21 Mar Finding serenity
My daughter’s school had a rather extreme Christmas trip this year; they took a group of children to France for a day’s shopping. They were leaving at 2.30am, so rather than get a few hours’ sleep before taking Libby to school I decided I might as well stay up, and I used the time to write. It was such a lovely feeling. The rest of the world disappeared and I was absorbed in doing what I enjoy.
I’ve had the chance to do quite a lot of writing recently, and I’ve enjoyed the process of thinking creatively and passing on that thinking. It has also helped me to become clearer about myself. I’ve realised that it is okay not to be at the front of things. I have developed and delivered many programmes, but when I write material for the Oxford Summer School, it is for others to deliver, not me, and it’s actually a lot of fun.
As well as writing, other new opportunities are emerging but to make the most of them I have to embrace them and that means accepting and adjusting. Two years ago I was swimming, running and cycling, and I felt in great shape, but then my achilles tendon ruptured and I fell off my bike and broke my collar bone, so the swimming, running and cycling have been curtailed. I could fight these changes or I can make what Gestalt calls ‘creative adjustments’. In other words, I can allow life events to shape me. I feel that I’m now becoming more comfortable with this and I’m more content not knowing what the future will hold.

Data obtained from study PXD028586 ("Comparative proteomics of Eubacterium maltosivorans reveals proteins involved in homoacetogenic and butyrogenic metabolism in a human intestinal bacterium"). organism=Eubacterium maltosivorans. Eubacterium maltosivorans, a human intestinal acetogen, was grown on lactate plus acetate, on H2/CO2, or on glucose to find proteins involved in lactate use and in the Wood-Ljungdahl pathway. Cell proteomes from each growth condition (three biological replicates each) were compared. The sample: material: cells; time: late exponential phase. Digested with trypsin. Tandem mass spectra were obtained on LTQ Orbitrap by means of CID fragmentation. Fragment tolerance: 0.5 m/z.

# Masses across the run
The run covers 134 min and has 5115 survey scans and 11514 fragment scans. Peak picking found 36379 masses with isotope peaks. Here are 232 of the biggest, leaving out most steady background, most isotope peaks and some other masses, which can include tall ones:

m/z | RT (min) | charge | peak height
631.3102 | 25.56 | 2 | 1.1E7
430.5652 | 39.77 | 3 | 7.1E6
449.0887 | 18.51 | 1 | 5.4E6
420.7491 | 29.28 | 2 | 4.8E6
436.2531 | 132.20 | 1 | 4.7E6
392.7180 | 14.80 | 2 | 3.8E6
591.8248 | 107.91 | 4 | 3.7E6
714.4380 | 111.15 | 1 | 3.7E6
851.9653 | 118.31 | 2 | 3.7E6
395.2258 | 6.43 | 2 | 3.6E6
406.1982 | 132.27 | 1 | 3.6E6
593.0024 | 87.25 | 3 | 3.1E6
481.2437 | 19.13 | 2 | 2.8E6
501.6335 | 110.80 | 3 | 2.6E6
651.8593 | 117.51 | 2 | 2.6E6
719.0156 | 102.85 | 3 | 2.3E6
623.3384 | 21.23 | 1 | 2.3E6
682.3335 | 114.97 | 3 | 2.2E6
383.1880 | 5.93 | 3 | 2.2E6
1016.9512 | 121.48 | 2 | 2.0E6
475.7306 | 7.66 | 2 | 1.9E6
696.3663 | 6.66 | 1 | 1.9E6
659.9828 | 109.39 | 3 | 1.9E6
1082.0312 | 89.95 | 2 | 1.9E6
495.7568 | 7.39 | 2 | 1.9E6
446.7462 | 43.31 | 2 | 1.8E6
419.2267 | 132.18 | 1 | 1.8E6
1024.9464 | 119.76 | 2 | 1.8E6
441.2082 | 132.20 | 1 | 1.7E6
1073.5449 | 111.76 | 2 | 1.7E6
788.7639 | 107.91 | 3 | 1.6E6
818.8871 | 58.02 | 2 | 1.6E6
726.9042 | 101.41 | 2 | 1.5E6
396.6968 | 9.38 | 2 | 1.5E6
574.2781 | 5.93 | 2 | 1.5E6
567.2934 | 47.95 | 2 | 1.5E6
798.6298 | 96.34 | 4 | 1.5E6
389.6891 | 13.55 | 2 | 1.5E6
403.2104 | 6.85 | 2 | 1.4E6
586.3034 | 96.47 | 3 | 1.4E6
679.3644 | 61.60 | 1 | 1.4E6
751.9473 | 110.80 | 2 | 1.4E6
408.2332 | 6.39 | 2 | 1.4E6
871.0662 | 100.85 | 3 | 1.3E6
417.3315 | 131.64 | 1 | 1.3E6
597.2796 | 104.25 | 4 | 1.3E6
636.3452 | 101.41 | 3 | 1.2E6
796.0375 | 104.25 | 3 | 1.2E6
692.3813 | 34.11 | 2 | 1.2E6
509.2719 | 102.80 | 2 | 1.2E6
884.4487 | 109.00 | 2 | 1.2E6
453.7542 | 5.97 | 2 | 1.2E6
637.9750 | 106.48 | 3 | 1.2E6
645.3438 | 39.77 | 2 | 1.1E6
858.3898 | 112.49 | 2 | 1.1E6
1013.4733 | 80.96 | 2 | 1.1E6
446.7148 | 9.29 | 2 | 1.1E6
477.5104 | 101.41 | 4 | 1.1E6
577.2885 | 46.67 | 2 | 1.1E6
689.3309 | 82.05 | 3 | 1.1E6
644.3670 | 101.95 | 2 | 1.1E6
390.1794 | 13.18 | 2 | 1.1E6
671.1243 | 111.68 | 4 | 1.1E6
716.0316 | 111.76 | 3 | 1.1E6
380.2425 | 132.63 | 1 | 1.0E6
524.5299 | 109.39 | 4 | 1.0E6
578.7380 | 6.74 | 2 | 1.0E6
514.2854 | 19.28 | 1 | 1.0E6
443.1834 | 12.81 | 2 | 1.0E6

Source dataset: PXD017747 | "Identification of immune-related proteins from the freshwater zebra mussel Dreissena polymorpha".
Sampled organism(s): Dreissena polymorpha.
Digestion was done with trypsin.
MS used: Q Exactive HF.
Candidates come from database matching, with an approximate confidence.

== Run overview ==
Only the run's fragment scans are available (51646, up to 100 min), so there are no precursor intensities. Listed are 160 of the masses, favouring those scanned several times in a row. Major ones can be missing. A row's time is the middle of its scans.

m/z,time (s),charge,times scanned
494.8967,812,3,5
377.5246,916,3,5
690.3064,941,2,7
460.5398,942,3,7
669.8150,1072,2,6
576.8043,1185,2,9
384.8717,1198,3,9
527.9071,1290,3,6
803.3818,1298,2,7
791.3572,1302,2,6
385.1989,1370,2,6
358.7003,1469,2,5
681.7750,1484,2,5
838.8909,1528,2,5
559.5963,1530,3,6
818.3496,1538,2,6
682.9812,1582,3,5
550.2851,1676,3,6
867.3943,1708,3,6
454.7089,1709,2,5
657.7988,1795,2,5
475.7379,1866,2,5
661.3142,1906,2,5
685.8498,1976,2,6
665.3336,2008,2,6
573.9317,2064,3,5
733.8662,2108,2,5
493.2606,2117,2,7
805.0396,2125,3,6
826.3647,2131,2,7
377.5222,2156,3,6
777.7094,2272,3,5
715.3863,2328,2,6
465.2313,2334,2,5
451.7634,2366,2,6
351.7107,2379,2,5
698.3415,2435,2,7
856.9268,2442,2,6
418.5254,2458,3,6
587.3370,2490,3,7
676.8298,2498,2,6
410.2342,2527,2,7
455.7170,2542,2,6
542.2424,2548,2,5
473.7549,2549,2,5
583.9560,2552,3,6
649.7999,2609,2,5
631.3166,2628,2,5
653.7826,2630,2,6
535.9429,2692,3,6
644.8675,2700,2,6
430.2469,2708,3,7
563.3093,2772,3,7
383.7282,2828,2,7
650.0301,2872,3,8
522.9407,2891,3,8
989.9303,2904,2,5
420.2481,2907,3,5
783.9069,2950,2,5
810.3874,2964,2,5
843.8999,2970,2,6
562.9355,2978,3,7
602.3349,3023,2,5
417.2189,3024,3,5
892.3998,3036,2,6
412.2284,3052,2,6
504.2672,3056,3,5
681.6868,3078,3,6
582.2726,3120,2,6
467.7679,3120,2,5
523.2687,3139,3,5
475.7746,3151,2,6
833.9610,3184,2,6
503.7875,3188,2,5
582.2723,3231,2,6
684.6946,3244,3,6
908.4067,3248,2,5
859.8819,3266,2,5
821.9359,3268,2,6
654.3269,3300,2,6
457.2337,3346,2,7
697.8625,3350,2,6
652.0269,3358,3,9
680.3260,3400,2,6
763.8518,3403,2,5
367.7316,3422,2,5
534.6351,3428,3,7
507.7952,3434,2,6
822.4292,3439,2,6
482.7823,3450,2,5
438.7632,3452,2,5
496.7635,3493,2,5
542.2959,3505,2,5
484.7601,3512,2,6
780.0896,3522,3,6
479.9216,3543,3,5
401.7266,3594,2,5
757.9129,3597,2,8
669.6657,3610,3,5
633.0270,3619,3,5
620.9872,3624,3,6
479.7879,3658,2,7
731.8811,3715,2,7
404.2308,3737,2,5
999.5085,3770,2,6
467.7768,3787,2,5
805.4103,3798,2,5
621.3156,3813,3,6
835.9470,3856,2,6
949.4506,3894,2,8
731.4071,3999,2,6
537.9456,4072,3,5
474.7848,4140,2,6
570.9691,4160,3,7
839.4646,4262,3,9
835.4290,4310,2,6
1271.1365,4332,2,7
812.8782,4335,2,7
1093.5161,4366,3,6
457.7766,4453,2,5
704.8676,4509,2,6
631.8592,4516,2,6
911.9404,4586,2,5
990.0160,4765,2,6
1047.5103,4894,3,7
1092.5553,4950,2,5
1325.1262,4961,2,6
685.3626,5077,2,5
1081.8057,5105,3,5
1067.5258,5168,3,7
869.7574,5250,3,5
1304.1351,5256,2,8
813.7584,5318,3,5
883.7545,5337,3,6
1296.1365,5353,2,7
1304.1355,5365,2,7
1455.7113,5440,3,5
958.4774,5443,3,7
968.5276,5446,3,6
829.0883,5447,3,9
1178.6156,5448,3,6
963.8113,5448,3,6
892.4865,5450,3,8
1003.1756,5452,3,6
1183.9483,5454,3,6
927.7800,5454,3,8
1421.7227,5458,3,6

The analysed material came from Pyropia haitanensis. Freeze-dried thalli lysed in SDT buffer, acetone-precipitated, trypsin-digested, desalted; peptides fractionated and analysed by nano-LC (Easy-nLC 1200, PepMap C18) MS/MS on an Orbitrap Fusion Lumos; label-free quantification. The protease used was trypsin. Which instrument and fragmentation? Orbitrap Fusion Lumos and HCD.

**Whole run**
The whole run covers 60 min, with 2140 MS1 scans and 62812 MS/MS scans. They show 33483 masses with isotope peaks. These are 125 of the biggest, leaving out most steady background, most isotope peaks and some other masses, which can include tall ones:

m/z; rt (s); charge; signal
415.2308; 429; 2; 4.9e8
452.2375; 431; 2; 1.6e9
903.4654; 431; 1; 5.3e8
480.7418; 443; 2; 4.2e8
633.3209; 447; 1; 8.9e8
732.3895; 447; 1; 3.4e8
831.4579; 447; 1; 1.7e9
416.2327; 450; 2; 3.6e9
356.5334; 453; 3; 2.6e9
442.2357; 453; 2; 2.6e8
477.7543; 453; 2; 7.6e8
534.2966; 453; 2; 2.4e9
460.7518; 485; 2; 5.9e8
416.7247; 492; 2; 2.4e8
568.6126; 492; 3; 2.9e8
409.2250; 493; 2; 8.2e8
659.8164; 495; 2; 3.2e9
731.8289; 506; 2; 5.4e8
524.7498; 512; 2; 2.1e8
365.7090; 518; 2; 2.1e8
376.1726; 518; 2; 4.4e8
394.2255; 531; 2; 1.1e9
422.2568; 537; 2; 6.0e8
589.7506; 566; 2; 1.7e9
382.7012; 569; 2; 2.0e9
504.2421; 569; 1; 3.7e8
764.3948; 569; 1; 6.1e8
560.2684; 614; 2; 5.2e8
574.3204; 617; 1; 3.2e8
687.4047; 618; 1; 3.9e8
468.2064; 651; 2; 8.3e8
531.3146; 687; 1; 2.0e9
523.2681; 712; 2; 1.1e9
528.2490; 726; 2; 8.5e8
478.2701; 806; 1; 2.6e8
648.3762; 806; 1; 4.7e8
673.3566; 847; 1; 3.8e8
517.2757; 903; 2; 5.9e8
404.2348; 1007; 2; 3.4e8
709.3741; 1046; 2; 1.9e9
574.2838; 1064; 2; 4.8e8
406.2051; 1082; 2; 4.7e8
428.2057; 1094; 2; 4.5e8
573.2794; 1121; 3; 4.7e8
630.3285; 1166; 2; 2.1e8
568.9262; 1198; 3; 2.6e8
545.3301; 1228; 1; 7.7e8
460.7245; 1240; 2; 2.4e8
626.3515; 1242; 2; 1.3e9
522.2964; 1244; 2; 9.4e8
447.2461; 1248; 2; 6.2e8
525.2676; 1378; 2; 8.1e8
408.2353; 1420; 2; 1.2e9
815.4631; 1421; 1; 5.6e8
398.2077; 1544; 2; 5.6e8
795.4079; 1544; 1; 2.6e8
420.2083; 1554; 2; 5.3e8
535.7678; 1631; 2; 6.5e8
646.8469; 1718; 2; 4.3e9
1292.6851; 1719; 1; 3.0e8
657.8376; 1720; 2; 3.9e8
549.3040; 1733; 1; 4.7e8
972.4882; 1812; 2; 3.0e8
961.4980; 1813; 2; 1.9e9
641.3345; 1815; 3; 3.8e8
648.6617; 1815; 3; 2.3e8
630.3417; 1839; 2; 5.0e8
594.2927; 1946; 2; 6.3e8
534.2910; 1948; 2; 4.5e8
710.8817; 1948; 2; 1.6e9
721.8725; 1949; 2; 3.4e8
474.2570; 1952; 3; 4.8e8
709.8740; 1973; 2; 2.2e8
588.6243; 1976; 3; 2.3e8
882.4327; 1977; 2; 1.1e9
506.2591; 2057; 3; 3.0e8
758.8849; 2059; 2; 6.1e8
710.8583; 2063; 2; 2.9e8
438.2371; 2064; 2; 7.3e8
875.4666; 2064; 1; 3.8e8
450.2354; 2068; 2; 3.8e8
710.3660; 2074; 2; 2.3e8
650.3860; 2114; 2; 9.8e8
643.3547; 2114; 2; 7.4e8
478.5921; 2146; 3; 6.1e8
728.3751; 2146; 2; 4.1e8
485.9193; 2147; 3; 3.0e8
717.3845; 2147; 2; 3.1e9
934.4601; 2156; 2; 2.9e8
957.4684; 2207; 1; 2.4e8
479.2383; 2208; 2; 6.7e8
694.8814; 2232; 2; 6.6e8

Perhaps age has made me accept that I’m not going to change the world in the way I thought I would, but it has also brought an acknowledgment that I will have an impact in other ways. The opening lines of Reinhold Niebuhr’s Serenity Prayer seems more apt than ever:
‘God grant me the serenity to accept the things I cannot change, courage to change the things I can and wisdom to know the difference.’
My daughter, Meg, is responsible for the PA system at school and sometimes gets frustrated that her work is overlooked, and we’ve talked about how that is often the case with a ‘behind the scenes’ role and what it means to become comfortable with that. And I think that is where I’m getting to – becoming comfortable with who I am and what I do. But this doesn’t mean I stay in my comfort zone; being comfortable and being in a comfort zone are two different things. You can still be stretched when you are in a place of comfort. Being comfortable is not about everything being easy, rather it is about knowing you’re in the right role, doing the right thing, accepting outcomes and working within limits. It’s a serene place to be.
Are you comfortable in your role? Do you need to make any changes? What should you fight for/against and what should you accept and adapt to?
Original image courtesy of Janice Waltzer via Flickr under Creative Commons Licence